After the Bucs were blown out by a pedestrian James Madison squad, Murry Bartow said:  “It’s not that we’re not playing hard, but if you look at the box score no one really played well.”  With guys out of position it’s tough, Rashawn Rembert who is really more of a 2-3 guard and maybe even a small forward was forced into the role of point guard.  Bartow compared that to a tight end playing quarterback.  With Gilliard returning it should provide a little relief to the legs of a young group that will only continue to improve with each passing game.

Side notes:  Saturday is UNC’s Toys for Tot’s game, in short, bring a toy!  Also, ETSU is having another alumni gathering before the game, with a chance to speak with Dr. Noland not just about hoops, but all of the exciting changes that are certain to come at ETSU in the coming days, months and years.  If you’re going to the game, don’t miss out on a great opportunity here.  The only alumni connection I can really think of at this time is two:  Scot Brummet and Gerald Sensabaugh, two of the members of the 2003 football team who transferred to North Carolina at the conclusion of what appeared to be the Bucs last football game.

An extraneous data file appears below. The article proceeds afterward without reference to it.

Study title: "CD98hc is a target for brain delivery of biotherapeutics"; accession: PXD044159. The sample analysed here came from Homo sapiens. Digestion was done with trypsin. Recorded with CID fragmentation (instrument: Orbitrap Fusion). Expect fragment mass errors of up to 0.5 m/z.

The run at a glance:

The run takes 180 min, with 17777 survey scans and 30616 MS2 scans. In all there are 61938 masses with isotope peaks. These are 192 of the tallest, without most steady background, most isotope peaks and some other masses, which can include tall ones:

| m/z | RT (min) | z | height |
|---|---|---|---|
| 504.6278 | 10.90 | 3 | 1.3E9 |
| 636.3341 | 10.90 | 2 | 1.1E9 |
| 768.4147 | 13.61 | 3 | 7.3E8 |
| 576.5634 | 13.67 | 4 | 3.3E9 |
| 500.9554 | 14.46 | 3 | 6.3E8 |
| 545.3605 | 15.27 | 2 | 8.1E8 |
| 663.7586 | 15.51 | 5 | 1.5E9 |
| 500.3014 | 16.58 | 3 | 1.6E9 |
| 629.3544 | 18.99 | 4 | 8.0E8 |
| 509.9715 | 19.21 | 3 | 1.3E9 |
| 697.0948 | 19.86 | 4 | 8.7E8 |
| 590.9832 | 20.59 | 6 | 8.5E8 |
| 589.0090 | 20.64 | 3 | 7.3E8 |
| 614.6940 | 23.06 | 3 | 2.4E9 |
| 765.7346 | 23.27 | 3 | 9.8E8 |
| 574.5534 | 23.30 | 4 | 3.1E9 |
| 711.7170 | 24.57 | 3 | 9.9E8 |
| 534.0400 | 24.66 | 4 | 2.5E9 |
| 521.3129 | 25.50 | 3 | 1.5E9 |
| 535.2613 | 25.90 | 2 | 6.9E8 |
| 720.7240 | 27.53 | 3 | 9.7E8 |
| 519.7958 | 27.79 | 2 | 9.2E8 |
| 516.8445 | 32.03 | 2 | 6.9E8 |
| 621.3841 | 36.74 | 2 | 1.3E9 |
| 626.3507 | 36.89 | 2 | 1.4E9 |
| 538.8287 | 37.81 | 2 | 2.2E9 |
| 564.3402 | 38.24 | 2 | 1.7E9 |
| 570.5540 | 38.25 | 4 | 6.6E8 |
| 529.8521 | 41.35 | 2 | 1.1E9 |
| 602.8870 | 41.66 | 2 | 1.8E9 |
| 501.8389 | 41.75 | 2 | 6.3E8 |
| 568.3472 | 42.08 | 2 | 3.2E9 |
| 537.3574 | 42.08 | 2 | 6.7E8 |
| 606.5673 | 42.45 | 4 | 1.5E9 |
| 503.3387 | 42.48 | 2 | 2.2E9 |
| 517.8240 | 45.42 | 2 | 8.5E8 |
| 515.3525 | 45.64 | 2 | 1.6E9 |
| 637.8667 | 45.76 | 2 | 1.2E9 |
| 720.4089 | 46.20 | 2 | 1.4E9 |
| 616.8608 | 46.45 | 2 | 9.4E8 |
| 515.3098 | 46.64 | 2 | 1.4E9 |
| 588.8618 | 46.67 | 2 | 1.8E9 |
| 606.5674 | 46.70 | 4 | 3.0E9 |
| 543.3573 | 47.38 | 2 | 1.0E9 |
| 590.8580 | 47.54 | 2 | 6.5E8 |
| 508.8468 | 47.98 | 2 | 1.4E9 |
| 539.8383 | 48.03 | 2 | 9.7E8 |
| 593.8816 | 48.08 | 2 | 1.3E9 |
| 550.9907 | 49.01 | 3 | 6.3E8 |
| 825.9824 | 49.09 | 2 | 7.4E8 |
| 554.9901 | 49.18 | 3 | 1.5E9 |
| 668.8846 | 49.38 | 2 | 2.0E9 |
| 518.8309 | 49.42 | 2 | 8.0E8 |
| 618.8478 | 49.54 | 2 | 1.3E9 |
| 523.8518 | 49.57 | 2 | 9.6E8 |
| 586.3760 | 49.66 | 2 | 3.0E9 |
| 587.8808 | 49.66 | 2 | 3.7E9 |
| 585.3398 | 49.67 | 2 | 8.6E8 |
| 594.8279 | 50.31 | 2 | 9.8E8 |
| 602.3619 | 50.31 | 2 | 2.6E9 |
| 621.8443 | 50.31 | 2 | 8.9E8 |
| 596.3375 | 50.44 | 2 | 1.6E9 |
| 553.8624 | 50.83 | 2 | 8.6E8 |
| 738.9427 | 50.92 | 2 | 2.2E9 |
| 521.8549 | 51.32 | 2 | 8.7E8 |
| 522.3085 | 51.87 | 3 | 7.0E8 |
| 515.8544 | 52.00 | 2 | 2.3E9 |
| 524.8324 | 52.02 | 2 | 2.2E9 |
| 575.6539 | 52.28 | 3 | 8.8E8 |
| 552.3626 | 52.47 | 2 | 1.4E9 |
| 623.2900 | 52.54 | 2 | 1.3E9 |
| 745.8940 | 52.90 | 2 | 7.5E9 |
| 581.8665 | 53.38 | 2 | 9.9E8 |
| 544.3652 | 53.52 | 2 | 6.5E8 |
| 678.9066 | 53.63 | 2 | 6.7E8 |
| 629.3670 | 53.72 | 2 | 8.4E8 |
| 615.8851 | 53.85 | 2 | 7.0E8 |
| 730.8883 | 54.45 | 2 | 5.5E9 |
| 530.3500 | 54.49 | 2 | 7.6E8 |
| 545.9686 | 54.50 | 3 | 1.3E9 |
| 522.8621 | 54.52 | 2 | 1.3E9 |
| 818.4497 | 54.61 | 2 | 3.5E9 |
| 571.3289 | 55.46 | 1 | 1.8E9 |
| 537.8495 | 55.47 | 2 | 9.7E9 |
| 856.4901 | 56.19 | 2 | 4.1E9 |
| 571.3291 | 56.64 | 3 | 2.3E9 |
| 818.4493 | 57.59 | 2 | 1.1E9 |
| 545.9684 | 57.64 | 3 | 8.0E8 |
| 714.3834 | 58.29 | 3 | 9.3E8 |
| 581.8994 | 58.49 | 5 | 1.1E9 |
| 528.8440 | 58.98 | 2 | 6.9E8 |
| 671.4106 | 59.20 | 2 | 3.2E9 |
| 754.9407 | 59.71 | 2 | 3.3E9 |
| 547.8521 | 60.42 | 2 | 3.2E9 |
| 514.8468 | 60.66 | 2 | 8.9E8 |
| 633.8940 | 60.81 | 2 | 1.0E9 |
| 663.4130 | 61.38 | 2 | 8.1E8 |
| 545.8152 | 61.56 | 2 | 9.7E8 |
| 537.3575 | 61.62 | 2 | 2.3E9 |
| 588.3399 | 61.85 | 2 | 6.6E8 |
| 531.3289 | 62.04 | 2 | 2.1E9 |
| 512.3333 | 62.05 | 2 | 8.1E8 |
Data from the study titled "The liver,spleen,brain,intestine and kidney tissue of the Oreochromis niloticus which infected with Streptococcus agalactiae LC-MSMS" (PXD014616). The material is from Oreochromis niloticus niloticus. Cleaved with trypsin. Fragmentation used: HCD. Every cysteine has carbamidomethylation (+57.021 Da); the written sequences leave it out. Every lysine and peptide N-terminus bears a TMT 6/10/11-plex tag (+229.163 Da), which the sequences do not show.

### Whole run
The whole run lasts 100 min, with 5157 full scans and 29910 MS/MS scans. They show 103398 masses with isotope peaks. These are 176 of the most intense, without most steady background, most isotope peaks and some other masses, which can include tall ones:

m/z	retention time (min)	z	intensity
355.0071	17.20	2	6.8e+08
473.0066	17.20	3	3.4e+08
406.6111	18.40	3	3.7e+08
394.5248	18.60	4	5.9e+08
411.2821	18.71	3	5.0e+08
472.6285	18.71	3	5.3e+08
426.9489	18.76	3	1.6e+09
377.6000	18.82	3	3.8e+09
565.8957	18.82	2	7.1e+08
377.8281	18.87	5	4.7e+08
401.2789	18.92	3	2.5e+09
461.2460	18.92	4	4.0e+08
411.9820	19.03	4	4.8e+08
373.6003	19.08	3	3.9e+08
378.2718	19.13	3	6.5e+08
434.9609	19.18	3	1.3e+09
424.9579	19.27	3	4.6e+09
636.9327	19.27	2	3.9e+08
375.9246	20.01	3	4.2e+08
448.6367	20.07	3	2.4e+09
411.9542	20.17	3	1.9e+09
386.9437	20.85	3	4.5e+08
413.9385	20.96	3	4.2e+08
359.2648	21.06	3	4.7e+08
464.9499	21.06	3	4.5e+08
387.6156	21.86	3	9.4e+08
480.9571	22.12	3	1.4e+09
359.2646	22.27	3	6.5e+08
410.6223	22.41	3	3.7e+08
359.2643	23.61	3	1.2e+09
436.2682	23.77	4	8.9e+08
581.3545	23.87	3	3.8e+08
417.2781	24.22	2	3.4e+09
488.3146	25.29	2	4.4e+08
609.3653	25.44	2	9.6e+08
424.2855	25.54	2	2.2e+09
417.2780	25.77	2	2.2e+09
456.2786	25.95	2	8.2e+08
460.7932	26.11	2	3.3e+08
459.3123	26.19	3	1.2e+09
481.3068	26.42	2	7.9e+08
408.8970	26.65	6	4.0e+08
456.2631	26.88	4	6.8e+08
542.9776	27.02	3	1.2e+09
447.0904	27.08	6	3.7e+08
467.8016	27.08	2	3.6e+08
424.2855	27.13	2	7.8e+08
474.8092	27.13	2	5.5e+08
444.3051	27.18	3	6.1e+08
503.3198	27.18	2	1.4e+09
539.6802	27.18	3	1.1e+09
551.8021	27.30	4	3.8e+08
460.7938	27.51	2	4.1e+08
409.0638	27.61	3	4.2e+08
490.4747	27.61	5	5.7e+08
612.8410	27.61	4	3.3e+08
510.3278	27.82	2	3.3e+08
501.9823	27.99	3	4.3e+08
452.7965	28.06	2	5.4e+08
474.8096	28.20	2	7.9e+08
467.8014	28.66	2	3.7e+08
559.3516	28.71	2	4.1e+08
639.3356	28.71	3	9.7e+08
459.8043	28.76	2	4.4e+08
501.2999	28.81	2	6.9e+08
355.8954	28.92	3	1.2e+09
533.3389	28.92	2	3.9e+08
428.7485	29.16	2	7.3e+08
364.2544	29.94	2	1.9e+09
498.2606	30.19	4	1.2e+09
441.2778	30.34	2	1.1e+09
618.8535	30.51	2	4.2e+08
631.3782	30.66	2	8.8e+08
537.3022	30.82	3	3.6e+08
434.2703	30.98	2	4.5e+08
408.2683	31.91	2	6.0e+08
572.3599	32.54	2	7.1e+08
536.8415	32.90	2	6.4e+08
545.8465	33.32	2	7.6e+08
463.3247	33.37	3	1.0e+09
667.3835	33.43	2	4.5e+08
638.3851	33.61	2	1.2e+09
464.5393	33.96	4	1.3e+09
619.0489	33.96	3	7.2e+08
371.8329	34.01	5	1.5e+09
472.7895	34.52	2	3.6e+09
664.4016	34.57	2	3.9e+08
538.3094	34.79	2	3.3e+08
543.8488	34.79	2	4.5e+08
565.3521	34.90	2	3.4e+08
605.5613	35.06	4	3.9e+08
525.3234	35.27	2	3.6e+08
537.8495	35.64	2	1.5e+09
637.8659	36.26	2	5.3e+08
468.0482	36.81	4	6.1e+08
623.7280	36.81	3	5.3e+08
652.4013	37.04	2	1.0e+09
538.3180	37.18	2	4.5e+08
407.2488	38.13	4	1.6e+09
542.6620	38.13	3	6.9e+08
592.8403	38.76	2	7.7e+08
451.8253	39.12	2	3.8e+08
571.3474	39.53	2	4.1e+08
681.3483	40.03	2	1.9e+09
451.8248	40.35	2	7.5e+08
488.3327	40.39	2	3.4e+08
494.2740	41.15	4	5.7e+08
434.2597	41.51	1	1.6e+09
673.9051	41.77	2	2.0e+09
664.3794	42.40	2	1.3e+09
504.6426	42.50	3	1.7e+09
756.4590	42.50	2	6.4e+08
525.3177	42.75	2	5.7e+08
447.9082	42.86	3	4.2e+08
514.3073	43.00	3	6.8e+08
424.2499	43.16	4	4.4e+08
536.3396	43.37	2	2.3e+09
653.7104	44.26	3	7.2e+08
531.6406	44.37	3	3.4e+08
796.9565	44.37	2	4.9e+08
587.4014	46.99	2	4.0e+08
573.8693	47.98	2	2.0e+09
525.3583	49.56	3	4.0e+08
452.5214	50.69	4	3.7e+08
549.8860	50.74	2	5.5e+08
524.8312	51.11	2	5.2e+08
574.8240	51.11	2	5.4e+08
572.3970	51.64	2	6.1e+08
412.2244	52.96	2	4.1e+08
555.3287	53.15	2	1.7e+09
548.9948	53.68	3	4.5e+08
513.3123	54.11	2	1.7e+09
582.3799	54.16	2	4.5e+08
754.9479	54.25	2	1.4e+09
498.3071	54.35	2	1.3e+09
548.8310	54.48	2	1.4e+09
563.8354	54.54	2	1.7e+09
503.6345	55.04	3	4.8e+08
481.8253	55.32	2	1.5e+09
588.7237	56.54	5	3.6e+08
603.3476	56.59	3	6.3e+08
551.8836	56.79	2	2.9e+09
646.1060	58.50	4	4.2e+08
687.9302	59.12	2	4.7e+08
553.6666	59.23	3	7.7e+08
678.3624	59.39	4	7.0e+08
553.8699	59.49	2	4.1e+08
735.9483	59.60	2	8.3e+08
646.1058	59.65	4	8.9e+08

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Bucs Set to Head North to Take On James Madison

James Madison
James Madison

Johnson City, Tn. – The rebuilding campaign continues for the now REALLY YOUNG Bucs Wednesday night when the travel up I-81 to play 2-5 James Madison in Harrisonburg, Virginia (7 PM tipoff).  After some of the more tumultuous moments in the Bartow era, the Bucs have managed to post a couple of wins and began to move past the off court troubles and back to basketball.   They will do so however with a razor thin roster, as freshman point guard Petey McClain is OUT with an ankle injury, and Kinard Gadsden Gilliard is hampered with ankle issues.  With six scholarship players available, expect the Bucs to dig deep into the roster, with walk on player and Kingsport native Todd Halvorsen seeing some action, if nothing more just to have some age on the court.  When the Bucs take the floor, this will be the youngest and most inexperienced lineup in the Bartow era at ETSU.  One scholarship junior is for sure available in Hunter Harris, the junior college transfer will be playing in his sixth division I basketball game, with the most experienced players being John Walton and Rashawn Rembert.